Machinal was first written in 1928 by Sophie Treadwell: a feminist and expressionist play inspired by the real-life case of convict Ruth Snyder- the first woman to be executed in the electric chair in New York.
90 years later, Natalie Abrahami revives this ever-relevant piece at the Almeida Theatre where it will be performing until the 21st July. Running at a mere 90 minutes, this piece glides by, keeping you hooked until the end.
“A strong, visceral production”
Machinal tells the story of a young woman Helen (played by Emily Berrington) who works in a low-level stenographer job. Trapped by the everyday mundanity of work and an unbearably controlling mother; Helen attempts to escape by marrying the Vice President of her company Mr. Jones (played by Jonathan Livingstone) a man she has no love or interest in – other than the financial stability he is able to provide. Forced by societal and internal pressures, Helen obediently follows the heteronormative life path displayed in front of her – marriage and children – only for this illusionary promise of salvation to be yet another cage. Only an illicit love affair finally revives and frees this woman for the first time but for Helen freedom comes at a costly price.
Natalie Abrahami’s revival is a strong, visceral production that will keep you engaged till the end. Miriam Buether’s impressive stage design is meticulously detailed yet rudimentary. The sloped mirrored wall on stage adds an additional dimension and depth to this play that allows for alternative ways of viewing the production and particularly in the intimate love scene between the young woman and the forbidden lover the design truly shone through.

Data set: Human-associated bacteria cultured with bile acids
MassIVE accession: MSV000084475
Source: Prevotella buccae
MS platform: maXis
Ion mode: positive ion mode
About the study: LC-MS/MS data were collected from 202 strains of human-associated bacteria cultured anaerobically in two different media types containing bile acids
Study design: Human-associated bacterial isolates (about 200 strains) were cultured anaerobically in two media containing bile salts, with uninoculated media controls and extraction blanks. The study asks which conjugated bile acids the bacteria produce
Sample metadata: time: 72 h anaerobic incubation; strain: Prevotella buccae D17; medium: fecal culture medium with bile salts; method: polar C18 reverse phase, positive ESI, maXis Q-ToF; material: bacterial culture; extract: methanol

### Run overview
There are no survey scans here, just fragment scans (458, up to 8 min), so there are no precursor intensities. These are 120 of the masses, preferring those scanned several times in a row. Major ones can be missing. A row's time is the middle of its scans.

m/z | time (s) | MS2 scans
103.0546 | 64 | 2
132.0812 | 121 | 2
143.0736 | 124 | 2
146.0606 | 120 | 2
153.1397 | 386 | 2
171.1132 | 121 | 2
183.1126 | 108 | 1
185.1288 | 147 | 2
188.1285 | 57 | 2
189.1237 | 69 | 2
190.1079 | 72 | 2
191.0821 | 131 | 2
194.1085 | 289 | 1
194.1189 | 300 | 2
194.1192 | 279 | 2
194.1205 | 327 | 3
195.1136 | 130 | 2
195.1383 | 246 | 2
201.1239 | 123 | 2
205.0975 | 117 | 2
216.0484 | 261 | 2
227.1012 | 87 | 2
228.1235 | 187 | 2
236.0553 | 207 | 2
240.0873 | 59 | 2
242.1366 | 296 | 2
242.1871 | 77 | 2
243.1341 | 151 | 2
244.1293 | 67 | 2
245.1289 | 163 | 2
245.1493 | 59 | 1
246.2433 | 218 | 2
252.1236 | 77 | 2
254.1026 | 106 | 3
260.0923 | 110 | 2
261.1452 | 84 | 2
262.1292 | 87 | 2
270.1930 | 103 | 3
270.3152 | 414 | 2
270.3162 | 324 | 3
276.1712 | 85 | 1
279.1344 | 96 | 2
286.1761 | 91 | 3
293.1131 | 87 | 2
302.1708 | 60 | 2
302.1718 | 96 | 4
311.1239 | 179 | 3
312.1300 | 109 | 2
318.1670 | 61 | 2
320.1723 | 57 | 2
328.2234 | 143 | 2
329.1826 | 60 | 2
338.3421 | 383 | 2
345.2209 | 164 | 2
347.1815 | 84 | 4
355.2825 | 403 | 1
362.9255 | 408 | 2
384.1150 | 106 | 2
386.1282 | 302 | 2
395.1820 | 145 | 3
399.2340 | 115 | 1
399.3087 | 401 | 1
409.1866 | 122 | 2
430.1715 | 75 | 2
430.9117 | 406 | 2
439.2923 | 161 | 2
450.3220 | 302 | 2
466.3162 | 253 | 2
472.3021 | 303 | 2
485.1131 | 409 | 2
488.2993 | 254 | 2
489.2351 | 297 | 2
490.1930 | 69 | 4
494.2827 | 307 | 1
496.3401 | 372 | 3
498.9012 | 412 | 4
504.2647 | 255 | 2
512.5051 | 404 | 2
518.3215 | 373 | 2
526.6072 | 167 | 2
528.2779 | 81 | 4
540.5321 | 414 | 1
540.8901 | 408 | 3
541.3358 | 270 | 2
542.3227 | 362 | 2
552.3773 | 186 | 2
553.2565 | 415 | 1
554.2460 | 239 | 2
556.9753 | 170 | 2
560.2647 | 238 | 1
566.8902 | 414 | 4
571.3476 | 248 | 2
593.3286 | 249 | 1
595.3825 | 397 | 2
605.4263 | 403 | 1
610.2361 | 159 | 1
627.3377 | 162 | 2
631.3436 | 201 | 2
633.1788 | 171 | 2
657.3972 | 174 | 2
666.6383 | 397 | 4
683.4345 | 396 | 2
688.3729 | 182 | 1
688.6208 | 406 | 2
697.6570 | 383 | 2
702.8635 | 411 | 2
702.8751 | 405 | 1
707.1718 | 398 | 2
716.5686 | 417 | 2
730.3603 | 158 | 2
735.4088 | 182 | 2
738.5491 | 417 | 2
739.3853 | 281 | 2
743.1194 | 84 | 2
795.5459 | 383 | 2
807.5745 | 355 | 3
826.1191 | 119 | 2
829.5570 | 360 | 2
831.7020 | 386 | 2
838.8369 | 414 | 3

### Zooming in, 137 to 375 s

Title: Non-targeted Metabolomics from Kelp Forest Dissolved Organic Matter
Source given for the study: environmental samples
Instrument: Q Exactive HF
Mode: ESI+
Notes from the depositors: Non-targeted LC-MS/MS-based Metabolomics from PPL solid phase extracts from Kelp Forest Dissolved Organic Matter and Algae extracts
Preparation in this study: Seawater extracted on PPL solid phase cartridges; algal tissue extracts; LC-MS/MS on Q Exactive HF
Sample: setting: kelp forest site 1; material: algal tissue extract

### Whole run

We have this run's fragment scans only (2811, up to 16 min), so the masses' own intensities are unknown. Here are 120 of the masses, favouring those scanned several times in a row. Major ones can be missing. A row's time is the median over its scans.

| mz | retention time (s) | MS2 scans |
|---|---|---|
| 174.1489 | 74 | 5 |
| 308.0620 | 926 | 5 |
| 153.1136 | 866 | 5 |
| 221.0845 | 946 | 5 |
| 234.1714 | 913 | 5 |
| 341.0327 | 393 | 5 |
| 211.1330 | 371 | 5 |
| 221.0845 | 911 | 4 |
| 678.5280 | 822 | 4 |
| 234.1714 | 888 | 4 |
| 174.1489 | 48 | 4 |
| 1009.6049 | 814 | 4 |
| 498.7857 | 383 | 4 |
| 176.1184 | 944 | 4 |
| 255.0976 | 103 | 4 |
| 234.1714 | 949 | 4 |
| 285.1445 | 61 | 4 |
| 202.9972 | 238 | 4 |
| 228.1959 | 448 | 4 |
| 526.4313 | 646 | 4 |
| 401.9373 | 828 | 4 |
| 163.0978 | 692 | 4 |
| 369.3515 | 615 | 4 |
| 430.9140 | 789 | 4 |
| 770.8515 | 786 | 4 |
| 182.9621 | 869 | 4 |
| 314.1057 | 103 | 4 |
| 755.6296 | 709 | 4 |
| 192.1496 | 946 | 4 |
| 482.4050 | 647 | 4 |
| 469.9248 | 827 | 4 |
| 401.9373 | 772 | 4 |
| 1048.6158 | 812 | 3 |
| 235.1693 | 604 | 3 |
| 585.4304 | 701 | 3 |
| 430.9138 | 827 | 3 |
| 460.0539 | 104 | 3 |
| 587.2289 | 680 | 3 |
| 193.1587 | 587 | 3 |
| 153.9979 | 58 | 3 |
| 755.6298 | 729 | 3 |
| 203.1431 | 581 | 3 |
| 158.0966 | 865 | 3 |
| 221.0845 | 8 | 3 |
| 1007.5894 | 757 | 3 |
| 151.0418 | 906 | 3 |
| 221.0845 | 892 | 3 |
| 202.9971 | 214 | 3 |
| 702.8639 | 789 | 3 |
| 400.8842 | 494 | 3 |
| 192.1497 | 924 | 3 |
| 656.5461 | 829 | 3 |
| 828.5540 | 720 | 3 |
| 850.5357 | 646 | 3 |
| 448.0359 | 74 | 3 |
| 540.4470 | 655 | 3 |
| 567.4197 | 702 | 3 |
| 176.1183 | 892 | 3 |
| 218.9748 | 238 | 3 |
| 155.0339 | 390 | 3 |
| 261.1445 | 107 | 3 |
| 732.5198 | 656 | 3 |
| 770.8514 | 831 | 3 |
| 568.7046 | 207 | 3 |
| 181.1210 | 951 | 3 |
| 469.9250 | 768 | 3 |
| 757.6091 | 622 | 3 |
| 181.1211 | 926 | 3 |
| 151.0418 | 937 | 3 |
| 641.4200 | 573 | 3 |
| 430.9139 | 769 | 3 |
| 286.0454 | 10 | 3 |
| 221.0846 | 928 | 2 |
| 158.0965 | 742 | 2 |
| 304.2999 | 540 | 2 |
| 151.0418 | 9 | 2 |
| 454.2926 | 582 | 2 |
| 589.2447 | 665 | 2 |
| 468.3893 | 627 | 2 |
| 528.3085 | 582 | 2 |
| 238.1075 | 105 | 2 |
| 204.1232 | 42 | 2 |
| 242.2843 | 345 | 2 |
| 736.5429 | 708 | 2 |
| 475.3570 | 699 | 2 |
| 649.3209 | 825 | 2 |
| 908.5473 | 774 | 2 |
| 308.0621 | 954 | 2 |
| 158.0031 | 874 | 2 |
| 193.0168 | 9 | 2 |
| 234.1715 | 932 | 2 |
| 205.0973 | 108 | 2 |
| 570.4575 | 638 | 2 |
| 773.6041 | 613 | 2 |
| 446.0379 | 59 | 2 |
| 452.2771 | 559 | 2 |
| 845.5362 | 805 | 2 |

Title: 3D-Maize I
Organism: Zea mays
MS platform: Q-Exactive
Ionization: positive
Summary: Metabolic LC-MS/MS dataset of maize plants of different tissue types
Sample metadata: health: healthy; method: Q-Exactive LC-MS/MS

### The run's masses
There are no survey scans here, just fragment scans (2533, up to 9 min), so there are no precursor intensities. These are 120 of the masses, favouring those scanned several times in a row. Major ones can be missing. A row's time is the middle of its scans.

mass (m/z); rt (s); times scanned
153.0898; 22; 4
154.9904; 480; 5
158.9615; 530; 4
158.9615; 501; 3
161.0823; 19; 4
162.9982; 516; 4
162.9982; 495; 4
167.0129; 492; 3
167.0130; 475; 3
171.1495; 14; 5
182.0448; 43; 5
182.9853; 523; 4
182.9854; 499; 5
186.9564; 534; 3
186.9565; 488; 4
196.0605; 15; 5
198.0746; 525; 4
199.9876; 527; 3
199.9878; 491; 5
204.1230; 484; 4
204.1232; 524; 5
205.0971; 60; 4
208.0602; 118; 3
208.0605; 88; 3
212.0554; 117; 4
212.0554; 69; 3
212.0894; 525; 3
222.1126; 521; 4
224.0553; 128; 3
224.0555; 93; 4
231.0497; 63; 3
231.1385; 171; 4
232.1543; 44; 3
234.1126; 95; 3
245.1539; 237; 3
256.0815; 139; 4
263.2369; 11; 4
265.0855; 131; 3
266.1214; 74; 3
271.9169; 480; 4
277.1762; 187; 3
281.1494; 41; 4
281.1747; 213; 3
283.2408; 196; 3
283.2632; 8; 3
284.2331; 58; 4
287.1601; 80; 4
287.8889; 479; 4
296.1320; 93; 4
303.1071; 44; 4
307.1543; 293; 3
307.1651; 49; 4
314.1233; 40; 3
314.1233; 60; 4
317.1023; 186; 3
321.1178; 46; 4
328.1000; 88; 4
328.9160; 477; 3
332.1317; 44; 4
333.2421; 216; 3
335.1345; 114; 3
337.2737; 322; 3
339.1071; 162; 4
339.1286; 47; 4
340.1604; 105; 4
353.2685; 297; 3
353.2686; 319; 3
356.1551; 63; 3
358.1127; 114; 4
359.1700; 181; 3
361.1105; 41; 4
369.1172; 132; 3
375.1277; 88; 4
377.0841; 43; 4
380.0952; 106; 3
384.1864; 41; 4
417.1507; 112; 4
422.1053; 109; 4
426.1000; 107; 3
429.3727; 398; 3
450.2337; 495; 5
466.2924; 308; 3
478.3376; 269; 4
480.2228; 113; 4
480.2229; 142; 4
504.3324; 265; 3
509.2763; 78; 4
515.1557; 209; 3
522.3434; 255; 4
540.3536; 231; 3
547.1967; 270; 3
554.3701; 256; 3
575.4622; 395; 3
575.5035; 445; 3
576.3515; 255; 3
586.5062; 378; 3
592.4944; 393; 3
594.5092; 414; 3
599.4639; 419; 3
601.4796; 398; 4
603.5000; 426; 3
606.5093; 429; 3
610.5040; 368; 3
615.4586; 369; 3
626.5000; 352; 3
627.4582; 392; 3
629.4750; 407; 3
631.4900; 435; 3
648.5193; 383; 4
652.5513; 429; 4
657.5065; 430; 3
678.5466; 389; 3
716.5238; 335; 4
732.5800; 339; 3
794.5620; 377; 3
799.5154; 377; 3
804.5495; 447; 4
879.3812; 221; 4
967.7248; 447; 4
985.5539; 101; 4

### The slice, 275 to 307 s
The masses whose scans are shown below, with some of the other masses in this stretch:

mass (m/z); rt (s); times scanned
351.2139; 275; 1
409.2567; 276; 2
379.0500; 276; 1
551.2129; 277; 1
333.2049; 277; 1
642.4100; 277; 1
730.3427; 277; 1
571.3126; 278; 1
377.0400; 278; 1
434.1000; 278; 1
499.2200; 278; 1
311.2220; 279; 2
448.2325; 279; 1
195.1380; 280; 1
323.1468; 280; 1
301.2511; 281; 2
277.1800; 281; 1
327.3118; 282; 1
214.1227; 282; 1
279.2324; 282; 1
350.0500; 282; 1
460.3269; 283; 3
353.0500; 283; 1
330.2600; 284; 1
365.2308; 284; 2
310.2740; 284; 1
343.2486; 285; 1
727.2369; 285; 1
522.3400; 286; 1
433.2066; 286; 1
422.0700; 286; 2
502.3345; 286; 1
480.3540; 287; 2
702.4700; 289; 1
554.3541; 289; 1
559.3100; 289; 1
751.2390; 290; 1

The cast in this production was truly exceptional. Every cast member really gave a strong and brilliant performance, each member as strong as the other.
“A unique theatrical experience”
Emily Berrington as the anxiety-ridden young woman was meritorious but at times, she left me wanting more. When Berrington was performing a subdued level of anxiety her performance was lustrous. In her scenes with Jonathan Livingstone (Mr. J) particularly in their honeymoon, Berrington was able to have a truly visceral impact, making me gag and my toes curl with discomfort. Their relationship pulled and tugged at my emotions; Livingstone was able to make me pity his character as much as I did Berrington’s and at points, he made me really dislike Berrington’s character- a unique theatrical experience for me.
In contrast, in her scenes with her illicit lover (played by Dwane Walcott) Berrington was able to lure us with her charm and the excitement of finally meeting a man she loved. Walcott and Berrington had strong chemistry and I was hooked watching this love affair displayed in front of me. It was in the penultimate scene that I felt that Berrington let her self down in what had been a varied and strong performance.
The biggest let down for me was the ending of this piece which I found tame and to an extent, this was a disservice to the overall production. Natalie Abrahami’s decision to shield us from seeing Helen being electrocuted (apologies for the spoiler) robbed us of a truly impactful moment of the reality and atrocity of the death penalty. Undermining a key cog within this piece. Whilst visceral and uncomfortable in the beginning, the ending did not follow suit.
Machinal is a slick, strong production that will engage you through its laudable performance and design but beware; this production lacks guts.
Image: Johan Persson